"If there's a defect in it, then it's not up to the court to put the words in. That's what we have legislators for," Sprague said.
Two years ago, the board announced that it would accept applications to consider awarding the license a second time. Five companies are still awaiting a decision on which, if any, of them will receive it.
The minority partners, RPRS Gaming L.P., owners of 33.65 percent of SugarHouse, had argued that a second Philadelphia casino would cause them "irreparable injury."
The Gaming Control Board and Tower Entertainment Group L.L.C., one of the current applicants for the second license, filed preliminary objections to the petition by RPRS Gaming.
"The Commonwealth Court's decision recognizes what the board believes is the very clear intent of the Gaming Act - that is the board has very broad discretion to issue gaming licenses, including those which may have previously been revoked," said Doug Sherman, the gaming board's chief counsel.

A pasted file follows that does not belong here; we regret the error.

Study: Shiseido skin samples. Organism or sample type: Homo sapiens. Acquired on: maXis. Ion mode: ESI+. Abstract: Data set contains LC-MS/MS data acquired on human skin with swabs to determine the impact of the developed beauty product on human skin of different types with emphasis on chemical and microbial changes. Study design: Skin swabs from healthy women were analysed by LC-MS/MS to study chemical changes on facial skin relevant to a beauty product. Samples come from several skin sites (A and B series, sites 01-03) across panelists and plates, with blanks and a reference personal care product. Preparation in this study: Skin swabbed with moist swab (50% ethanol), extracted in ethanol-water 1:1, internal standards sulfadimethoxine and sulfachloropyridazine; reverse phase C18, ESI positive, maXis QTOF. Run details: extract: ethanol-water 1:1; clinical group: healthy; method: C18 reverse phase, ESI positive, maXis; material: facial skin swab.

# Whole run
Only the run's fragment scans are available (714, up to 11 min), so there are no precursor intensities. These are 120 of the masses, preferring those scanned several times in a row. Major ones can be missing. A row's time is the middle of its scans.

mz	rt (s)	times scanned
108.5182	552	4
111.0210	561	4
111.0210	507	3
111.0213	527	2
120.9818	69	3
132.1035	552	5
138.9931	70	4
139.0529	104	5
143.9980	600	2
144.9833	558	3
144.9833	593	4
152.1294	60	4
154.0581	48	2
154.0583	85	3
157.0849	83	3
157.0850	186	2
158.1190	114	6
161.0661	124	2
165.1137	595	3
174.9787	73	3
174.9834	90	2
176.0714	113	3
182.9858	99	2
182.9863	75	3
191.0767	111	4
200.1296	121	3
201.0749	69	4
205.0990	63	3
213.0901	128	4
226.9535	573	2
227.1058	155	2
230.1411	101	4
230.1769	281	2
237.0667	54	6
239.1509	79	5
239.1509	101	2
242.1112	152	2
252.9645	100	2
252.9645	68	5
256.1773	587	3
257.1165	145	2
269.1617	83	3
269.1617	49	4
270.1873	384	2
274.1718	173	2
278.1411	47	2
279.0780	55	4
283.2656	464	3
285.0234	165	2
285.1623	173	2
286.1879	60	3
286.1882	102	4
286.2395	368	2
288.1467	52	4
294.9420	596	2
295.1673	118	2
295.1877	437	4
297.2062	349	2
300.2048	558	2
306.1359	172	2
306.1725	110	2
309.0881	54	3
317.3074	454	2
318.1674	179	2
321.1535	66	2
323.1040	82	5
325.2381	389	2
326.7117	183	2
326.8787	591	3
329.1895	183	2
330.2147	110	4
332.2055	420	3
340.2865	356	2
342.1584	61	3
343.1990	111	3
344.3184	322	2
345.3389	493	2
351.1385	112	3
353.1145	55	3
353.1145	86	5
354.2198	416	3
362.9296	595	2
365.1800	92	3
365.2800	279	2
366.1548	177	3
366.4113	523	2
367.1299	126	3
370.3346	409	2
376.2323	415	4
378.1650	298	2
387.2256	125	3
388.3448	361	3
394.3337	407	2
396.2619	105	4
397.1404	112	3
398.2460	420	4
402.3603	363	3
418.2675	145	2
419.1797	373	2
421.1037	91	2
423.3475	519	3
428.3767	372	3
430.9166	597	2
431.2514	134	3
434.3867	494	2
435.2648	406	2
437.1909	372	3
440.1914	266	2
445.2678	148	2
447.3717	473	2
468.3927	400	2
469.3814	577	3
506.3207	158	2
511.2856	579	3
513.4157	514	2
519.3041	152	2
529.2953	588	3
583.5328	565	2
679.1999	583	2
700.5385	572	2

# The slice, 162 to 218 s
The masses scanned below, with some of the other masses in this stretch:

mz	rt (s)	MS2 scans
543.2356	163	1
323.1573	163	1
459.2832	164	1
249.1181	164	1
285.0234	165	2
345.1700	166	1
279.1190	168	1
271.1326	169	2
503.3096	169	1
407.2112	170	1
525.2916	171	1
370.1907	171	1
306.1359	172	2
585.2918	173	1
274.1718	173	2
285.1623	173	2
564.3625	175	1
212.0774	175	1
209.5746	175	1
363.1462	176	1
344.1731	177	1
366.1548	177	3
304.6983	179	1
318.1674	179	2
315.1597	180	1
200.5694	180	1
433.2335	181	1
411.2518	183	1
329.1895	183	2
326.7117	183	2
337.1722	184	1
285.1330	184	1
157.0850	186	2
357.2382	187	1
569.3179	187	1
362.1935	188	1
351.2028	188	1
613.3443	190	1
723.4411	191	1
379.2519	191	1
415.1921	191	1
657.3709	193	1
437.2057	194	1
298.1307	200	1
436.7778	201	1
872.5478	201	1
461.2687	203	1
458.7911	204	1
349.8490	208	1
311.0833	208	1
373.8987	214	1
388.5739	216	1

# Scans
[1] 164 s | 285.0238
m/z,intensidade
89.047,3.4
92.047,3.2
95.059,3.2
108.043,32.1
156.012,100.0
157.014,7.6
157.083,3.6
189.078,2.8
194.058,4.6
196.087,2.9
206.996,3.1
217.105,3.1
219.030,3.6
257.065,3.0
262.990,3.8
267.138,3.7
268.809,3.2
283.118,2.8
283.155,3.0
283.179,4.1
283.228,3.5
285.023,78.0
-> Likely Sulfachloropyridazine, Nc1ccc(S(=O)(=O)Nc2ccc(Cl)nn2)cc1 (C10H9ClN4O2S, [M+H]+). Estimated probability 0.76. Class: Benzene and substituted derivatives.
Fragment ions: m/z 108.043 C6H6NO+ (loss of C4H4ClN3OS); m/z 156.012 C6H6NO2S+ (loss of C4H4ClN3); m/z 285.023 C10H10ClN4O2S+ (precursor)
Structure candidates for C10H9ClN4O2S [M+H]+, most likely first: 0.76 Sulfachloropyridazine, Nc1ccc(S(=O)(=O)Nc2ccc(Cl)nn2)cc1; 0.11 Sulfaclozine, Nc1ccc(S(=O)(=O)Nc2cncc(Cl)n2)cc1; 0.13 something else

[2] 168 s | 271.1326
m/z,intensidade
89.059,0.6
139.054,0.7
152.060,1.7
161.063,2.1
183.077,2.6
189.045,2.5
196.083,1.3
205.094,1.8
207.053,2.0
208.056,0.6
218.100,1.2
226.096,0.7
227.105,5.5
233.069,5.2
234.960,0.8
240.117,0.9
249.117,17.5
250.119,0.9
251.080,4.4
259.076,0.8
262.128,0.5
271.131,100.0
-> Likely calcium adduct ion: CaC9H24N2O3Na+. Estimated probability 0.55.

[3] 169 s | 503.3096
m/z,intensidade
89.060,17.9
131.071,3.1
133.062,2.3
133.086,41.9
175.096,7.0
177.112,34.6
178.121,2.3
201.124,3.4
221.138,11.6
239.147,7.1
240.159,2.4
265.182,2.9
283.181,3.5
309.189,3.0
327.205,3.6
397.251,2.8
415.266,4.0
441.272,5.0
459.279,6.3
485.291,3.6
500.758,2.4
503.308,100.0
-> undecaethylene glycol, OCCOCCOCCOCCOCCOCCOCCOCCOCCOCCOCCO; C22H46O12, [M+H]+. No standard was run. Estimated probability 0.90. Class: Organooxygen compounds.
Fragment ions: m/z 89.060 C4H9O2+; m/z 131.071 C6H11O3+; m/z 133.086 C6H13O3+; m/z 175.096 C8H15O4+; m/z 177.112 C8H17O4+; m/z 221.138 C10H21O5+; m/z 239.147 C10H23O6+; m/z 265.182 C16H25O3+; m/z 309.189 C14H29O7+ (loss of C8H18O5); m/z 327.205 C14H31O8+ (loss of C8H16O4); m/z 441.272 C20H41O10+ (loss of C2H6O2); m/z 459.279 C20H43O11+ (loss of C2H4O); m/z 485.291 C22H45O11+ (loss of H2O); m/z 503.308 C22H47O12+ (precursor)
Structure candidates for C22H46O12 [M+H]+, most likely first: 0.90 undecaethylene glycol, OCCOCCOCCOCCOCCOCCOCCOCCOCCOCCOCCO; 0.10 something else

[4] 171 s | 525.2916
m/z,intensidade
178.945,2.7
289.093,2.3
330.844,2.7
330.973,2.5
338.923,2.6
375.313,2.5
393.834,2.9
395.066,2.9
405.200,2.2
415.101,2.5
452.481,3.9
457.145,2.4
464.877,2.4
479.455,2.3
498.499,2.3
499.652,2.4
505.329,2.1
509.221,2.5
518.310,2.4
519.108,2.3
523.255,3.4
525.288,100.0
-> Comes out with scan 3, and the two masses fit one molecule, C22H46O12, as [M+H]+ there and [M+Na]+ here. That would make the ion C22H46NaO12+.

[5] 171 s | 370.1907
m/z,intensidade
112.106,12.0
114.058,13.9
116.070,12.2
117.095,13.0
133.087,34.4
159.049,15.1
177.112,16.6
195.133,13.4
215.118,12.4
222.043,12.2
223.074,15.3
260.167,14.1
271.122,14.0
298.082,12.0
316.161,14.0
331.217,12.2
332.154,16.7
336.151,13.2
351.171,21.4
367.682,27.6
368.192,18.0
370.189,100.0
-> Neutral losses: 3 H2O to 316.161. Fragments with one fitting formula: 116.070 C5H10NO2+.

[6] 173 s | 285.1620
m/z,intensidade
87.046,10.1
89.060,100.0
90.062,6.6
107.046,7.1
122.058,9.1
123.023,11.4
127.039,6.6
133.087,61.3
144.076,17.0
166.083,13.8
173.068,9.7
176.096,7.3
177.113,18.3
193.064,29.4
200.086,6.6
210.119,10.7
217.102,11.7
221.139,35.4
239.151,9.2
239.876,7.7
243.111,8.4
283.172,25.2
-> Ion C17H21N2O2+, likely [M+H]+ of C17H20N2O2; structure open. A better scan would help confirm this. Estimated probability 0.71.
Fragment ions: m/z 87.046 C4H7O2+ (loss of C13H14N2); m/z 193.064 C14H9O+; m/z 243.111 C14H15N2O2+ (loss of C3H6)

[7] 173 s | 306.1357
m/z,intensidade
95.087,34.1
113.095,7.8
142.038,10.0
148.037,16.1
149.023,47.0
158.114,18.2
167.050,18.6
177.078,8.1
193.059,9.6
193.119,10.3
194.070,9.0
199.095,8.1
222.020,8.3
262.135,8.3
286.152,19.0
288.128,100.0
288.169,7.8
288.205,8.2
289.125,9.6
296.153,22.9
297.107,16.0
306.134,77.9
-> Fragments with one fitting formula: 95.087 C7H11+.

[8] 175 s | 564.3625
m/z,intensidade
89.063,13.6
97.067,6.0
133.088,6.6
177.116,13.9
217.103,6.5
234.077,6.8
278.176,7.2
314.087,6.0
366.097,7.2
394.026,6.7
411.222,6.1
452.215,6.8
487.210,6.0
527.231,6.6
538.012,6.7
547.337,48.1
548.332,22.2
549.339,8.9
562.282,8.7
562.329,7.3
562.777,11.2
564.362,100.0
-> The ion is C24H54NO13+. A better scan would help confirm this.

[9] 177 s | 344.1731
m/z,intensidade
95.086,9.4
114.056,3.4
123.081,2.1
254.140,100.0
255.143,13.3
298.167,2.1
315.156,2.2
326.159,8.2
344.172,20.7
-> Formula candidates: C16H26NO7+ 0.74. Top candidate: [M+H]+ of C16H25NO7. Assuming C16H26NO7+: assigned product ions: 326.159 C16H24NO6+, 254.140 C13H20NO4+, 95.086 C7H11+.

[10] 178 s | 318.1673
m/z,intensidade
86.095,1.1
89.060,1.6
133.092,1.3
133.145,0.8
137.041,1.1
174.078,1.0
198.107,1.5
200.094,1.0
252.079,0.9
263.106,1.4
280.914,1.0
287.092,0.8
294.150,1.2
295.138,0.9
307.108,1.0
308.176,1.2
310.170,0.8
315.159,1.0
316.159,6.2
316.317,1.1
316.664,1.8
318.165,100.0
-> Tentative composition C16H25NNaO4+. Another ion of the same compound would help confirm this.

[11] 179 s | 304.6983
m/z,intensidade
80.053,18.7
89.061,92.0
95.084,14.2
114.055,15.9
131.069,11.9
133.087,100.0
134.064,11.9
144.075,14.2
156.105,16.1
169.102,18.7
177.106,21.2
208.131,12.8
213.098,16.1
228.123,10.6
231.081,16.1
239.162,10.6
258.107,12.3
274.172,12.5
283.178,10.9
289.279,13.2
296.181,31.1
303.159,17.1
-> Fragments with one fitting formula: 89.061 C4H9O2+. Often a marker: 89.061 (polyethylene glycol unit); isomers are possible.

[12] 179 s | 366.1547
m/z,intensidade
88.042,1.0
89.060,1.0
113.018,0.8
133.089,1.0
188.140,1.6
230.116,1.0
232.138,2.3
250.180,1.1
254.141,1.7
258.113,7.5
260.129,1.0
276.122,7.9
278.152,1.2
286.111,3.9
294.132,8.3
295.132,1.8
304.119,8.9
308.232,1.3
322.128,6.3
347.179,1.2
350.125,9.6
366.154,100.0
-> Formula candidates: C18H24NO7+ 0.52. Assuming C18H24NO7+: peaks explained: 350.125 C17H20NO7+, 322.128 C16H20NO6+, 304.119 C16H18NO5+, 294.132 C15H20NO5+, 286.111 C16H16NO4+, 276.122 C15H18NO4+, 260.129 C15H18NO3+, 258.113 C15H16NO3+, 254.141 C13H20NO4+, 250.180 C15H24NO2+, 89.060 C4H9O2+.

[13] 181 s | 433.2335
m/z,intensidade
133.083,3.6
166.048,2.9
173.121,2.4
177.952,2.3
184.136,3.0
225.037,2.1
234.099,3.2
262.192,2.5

According to the opinion by Judge Bernard L. McGinley, the three-judge panel agreed with the board's argument that that RPRS's interpretation would mean that "every casino in Pennsylvania will either stay in business forever or the number of casinos licensed in Pennsylvania will contract if and when an entity goes out of business or is stripped of its license."